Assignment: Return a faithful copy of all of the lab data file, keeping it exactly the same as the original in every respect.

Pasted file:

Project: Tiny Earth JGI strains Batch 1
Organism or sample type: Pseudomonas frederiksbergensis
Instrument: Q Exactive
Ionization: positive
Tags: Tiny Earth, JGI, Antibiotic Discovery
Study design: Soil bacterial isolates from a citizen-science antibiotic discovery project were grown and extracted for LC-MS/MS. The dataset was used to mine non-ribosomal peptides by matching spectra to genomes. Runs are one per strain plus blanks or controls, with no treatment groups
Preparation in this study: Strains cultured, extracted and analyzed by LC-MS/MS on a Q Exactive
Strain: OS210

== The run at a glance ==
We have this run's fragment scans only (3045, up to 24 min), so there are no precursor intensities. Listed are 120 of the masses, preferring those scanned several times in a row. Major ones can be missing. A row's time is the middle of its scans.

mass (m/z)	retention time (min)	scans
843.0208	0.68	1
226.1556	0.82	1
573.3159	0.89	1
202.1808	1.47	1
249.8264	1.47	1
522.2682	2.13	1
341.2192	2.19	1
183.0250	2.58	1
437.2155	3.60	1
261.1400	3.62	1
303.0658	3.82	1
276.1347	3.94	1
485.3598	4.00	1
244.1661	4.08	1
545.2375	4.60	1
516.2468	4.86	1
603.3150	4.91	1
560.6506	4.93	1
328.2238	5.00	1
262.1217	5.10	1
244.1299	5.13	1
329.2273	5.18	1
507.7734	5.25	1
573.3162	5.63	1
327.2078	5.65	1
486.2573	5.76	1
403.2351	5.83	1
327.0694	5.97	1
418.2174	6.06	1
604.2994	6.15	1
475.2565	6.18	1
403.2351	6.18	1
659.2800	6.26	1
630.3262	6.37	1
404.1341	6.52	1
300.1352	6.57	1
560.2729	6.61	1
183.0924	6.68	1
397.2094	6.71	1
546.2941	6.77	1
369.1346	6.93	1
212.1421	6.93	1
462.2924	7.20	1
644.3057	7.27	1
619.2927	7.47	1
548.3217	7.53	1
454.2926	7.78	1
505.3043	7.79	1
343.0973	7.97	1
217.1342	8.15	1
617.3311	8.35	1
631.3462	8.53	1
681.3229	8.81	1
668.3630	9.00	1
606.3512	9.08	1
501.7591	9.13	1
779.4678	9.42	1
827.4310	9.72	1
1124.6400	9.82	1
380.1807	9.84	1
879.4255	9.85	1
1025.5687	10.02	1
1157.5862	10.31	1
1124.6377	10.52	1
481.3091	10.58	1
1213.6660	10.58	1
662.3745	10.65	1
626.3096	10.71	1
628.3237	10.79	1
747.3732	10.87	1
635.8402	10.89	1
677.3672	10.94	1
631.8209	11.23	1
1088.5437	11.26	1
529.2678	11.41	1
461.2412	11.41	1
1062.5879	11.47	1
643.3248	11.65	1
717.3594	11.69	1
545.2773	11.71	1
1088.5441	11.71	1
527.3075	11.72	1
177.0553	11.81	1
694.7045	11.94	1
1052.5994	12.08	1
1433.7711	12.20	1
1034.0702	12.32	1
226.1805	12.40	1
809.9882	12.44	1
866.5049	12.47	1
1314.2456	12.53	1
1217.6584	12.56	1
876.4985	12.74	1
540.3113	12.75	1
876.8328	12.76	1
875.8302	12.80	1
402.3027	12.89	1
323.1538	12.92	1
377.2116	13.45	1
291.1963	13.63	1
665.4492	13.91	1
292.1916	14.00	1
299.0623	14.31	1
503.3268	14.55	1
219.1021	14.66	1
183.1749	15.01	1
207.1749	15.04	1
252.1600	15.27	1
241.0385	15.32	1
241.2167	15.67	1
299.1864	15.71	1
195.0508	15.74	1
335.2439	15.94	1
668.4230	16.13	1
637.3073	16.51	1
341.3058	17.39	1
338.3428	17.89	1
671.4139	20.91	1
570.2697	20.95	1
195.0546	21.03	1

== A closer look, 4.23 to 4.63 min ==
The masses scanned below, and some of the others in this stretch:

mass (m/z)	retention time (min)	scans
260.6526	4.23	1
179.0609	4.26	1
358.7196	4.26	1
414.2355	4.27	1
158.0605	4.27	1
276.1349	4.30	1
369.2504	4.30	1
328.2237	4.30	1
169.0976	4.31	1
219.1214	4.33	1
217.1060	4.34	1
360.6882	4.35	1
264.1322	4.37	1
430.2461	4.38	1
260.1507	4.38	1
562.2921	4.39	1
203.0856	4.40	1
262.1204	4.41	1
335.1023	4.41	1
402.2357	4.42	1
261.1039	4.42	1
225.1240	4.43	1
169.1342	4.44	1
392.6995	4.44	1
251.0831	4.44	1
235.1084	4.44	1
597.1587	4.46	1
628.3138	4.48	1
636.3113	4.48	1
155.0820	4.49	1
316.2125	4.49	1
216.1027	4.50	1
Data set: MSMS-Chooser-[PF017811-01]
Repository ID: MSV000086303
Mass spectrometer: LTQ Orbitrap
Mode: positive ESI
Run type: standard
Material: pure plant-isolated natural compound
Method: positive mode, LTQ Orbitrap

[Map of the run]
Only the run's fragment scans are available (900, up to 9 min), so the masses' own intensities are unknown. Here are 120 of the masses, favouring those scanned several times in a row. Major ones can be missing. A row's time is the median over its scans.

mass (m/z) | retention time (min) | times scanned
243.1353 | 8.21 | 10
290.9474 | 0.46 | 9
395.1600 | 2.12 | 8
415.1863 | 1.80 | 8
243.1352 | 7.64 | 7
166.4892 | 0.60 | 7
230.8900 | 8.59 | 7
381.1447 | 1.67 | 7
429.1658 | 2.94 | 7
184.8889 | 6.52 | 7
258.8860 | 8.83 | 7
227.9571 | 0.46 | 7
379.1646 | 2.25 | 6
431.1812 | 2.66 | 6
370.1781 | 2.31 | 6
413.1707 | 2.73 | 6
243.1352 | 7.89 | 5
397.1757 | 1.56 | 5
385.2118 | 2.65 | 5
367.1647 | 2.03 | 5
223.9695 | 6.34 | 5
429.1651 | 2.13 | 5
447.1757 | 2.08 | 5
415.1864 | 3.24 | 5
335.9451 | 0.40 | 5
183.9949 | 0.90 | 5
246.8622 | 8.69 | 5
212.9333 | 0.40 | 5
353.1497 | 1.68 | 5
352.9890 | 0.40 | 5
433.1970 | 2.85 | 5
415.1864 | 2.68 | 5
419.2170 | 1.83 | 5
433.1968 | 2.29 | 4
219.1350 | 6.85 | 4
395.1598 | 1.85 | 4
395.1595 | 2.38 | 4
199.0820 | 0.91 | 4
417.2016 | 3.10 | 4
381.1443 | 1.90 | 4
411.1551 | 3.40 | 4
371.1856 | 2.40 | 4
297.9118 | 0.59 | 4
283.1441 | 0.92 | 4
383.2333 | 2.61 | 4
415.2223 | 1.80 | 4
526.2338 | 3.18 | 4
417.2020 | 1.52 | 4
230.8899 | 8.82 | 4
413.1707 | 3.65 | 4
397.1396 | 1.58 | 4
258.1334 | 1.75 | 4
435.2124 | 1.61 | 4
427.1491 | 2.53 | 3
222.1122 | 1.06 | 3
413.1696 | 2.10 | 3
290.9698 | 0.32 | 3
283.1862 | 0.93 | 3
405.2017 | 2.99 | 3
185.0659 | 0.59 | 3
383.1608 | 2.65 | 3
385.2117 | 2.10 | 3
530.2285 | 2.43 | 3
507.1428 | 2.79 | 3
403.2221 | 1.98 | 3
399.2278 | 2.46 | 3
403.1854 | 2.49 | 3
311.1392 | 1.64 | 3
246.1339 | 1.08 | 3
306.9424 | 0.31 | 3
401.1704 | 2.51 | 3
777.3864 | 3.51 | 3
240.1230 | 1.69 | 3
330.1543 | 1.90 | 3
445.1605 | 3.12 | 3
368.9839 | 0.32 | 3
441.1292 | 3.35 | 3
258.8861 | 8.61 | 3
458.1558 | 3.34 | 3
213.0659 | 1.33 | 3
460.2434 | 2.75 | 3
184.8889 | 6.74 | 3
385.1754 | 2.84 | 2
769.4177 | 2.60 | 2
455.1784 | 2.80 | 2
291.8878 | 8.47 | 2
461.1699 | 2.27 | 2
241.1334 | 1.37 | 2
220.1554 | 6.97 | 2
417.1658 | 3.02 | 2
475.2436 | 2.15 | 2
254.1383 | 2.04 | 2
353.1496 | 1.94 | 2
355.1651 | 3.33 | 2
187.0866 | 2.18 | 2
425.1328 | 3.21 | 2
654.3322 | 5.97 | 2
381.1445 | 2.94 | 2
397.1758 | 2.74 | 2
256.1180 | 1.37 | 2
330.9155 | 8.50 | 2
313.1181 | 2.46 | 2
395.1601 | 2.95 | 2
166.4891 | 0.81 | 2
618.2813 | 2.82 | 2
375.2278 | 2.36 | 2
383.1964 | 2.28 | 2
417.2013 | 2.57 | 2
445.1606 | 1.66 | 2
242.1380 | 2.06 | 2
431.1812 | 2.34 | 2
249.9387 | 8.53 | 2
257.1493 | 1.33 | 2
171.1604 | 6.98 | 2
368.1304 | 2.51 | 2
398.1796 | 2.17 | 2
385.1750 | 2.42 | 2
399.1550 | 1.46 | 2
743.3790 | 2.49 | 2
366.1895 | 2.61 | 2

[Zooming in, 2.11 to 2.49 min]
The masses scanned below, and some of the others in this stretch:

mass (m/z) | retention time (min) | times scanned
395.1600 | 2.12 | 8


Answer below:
Project: Tiny Earth JGI strains Batch 1
Organism or sample type: Pseudomonas frederiksbergensis
Instrument: Q Exactive
Ionization: positive
Tags: Tiny Earth, JGI, Antibiotic Discovery
Study design: Soil bacterial isolates from a citizen-science antibiotic discovery project were grown and extracted for LC-MS/MS. The dataset was used to mine non-ribosomal peptides by matching spectra to genomes. Runs are one per strain plus blanks or controls, with no treatment groups
Preparation in this study: Strains cultured, extracted and analyzed by LC-MS/MS on a Q Exactive
Strain: OS210

== The run at a glance ==
We have this run's fragment scans only (3045, up to 24 min), so there are no precursor intensities. Listed are 120 of the masses, preferring those scanned several times in a row. Major ones can be missing. A row's time is the middle of its scans.

mass (m/z)	retention time (min)	scans
843.0208	0.68	1
226.1556	0.82	1
573.3159	0.89	1
202.1808	1.47	1
249.8264	1.47	1
522.2682	2.13	1
341.2192	2.19	1
183.0250	2.58	1
437.2155	3.60	1
261.1400	3.62	1
303.0658	3.82	1
276.1347	3.94	1
485.3598	4.00	1
244.1661	4.08	1
545.2375	4.60	1
516.2468	4.86	1
603.3150	4.91	1
560.6506	4.93	1
328.2238	5.00	1
262.1217	5.10	1
244.1299	5.13	1
329.2273	5.18	1
507.7734	5.25	1
573.3162	5.63	1
327.2078	5.65	1
486.2573	5.76	1
403.2351	5.83	1
327.0694	5.97	1
418.2174	6.06	1
604.2994	6.15	1
475.2565	6.18	1
403.2351	6.18	1
659.2800	6.26	1
630.3262	6.37	1
404.1341	6.52	1
300.1352	6.57	1
560.2729	6.61	1
183.0924	6.68	1
397.2094	6.71	1
546.2941	6.77	1
369.1346	6.93	1
212.1421	6.93	1
462.2924	7.20	1
644.3057	7.27	1
619.2927	7.47	1
548.3217	7.53	1
454.2926	7.78	1
505.3043	7.79	1
343.0973	7.97	1
217.1342	8.15	1
617.3311	8.35	1
631.3462	8.53	1
681.3229	8.81	1
668.3630	9.00	1
606.3512	9.08	1
501.7591	9.13	1
779.4678	9.42	1
827.4310	9.72	1
1124.6400	9.82	1
380.1807	9.84	1
879.4255	9.85	1
1025.5687	10.02	1
1157.5862	10.31	1
1124.6377	10.52	1
481.3091	10.58	1
1213.6660	10.58	1
662.3745	10.65	1
626.3096	10.71	1
628.3237	10.79	1
747.3732	10.87	1
635.8402	10.89	1
677.3672	10.94	1
631.8209	11.23	1
1088.5437	11.26	1
529.2678	11.41	1
461.2412	11.41	1
1062.5879	11.47	1
643.3248	11.65	1
717.3594	11.69	1
545.2773	11.71	1
1088.5441	11.71	1
527.3075	11.72	1
177.0553	11.81	1
694.7045	11.94	1
1052.5994	12.08	1
1433.7711	12.20	1
1034.0702	12.32	1
226.1805	12.40	1
809.9882	12.44	1
866.5049	12.47	1
1314.2456	12.53	1
1217.6584	12.56	1
876.4985	12.74	1
540.3113	12.75	1
876.8328	12.76	1
875.8302	12.80	1
402.3027	12.89	1
323.1538	12.92	1
377.2116	13.45	1
291.1963	13.63	1
665.4492	13.91	1
292.1916	14.00	1
299.0623	14.31	1
503.3268	14.55	1
219.1021	14.66	1
183.1749	15.01	1
207.1749	15.04	1
252.1600	15.27	1
241.0385	15.32	1
241.2167	15.67	1
299.1864	15.71	1
195.0508	15.74	1
335.2439	15.94	1
668.4230	16.13	1
637.3073	16.51	1
341.3058	17.39	1
338.3428	17.89	1
671.4139	20.91	1
570.2697	20.95	1
195.0546	21.03	1

== A closer look, 4.23 to 4.63 min ==
The masses scanned below, and some of the others in this stretch:

mass (m/z)	retention time (min)	scans
260.6526	4.23	1
179.0609	4.26	1
358.7196	4.26	1
414.2355	4.27	1
158.0605	4.27	1
276.1349	4.30	1
369.2504	4.30	1
328.2237	4.30	1
169.0976	4.31	1
219.1214	4.33	1
217.1060	4.34	1
360.6882	4.35	1
264.1322	4.37	1
430.2461	4.38	1
260.1507	4.38	1
562.2921	4.39	1
203.0856	4.40	1
262.1204	4.41	1
335.1023	4.41	1
402.2357	4.42	1
261.1039	4.42	1
225.1240	4.43	1
169.1342	4.44	1
392.6995	4.44	1
251.0831	4.44	1
235.1084	4.44	1
597.1587	4.46	1
628.3138	4.48	1
636.3113	4.48	1
155.0820	4.49	1
316.2125	4.49	1
216.1027	4.50	1
Data set: MSMS-Chooser-[PF017811-01]
Repository ID: MSV000086303
Mass spectrometer: LTQ Orbitrap
Mode: positive ESI
Run type: standard
Material: pure plant-isolated natural compound
Method: positive mode, LTQ Orbitrap

[Map of the run]
Only the run's fragment scans are available (900, up to 9 min), so the masses' own intensities are unknown. Here are 120 of the masses, favouring those scanned several times in a row. Major ones can be missing. A row's time is the median over its scans.

mass (m/z) | retention time (min) | times scanned
243.1353 | 8.21 | 10
290.9474 | 0.46 | 9
395.1600 | 2.12 | 8
415.1863 | 1.80 | 8
243.1352 | 7.64 | 7
166.4892 | 0.60 | 7
230.8900 | 8.59 | 7
381.1447 | 1.67 | 7
429.1658 | 2.94 | 7
184.8889 | 6.52 | 7
258.8860 | 8.83 | 7
227.9571 | 0.46 | 7
379.1646 | 2.25 | 6
431.1812 | 2.66 | 6
370.1781 | 2.31 | 6
413.1707 | 2.73 | 6
243.1352 | 7.89 | 5
397.1757 | 1.56 | 5
385.2118 | 2.65 | 5
367.1647 | 2.03 | 5
223.9695 | 6.34 | 5
429.1651 | 2.13 | 5
447.1757 | 2.08 | 5
415.1864 | 3.24 | 5
335.9451 | 0.40 | 5
183.9949 | 0.90 | 5
246.8622 | 8.69 | 5
212.9333 | 0.40 | 5
353.1497 | 1.68 | 5
352.9890 | 0.40 | 5
433.1970 | 2.85 | 5
415.1864 | 2.68 | 5
419.2170 | 1.83 | 5
433.1968 | 2.29 | 4
219.1350 | 6.85 | 4
395.1598 | 1.85 | 4
395.1595 | 2.38 | 4
199.0820 | 0.91 | 4
417.2016 | 3.10 | 4
381.1443 | 1.90 | 4
411.1551 | 3.40 | 4
371.1856 | 2.40 | 4
297.9118 | 0.59 | 4
283.1441 | 0.92 | 4
383.2333 | 2.61 | 4
415.2223 | 1.80 | 4
526.2338 | 3.18 | 4
417.2020 | 1.52 | 4
230.8899 | 8.82 | 4
413.1707 | 3.65 | 4
397.1396 | 1.58 | 4
258.1334 | 1.75 | 4
435.2124 | 1.61 | 4
427.1491 | 2.53 | 3
222.1122 | 1.06 | 3
413.1696 | 2.10 | 3
290.9698 | 0.32 | 3
283.1862 | 0.93 | 3
405.2017 | 2.99 | 3
185.0659 | 0.59 | 3
383.1608 | 2.65 | 3
385.2117 | 2.10 | 3
530.2285 | 2.43 | 3
507.1428 | 2.79 | 3
403.2221 | 1.98 | 3
399.2278 | 2.46 | 3
403.1854 | 2.49 | 3
311.1392 | 1.64 | 3
246.1339 | 1.08 | 3
306.9424 | 0.31 | 3
401.1704 | 2.51 | 3
777.3864 | 3.51 | 3
240.1230 | 1.69 | 3
330.1543 | 1.90 | 3
445.1605 | 3.12 | 3
368.9839 | 0.32 | 3
441.1292 | 3.35 | 3
258.8861 | 8.61 | 3
458.1558 | 3.34 | 3
213.0659 | 1.33 | 3
460.2434 | 2.75 | 3
184.8889 | 6.74 | 3
385.1754 | 2.84 | 2
769.4177 | 2.60 | 2
455.1784 | 2.80 | 2
291.8878 | 8.47 | 2
461.1699 | 2.27 | 2
241.1334 | 1.37 | 2
220.1554 | 6.97 | 2
417.1658 | 3.02 | 2
475.2436 | 2.15 | 2
254.1383 | 2.04 | 2
353.1496 | 1.94 | 2
355.1651 | 3.33 | 2
187.0866 | 2.18 | 2
425.1328 | 3.21 | 2
654.3322 | 5.97 | 2
381.1445 | 2.94 | 2
397.1758 | 2.74 | 2
256.1180 | 1.37 | 2
330.9155 | 8.50 | 2
313.1181 | 2.46 | 2
395.1601 | 2.95 | 2
166.4891 | 0.81 | 2
618.2813 | 2.82 | 2
375.2278 | 2.36 | 2
383.1964 | 2.28 | 2
417.2013 | 2.57 | 2
445.1606 | 1.66 | 2
242.1380 | 2.06 | 2
431.1812 | 2.34 | 2
249.9387 | 8.53 | 2
257.1493 | 1.33 | 2
171.1604 | 6.98 | 2
368.1304 | 2.51 | 2
398.1796 | 2.17 | 2
385.1750 | 2.42 | 2
399.1550 | 1.46 | 2
743.3790 | 2.49 | 2
366.1895 | 2.61 | 2

[Zooming in, 2.11 to 2.49 min]
The masses scanned below, and some of the others in this stretch:

mass (m/z) | retention time (min) | times scanned
395.1600 | 2.12 | 8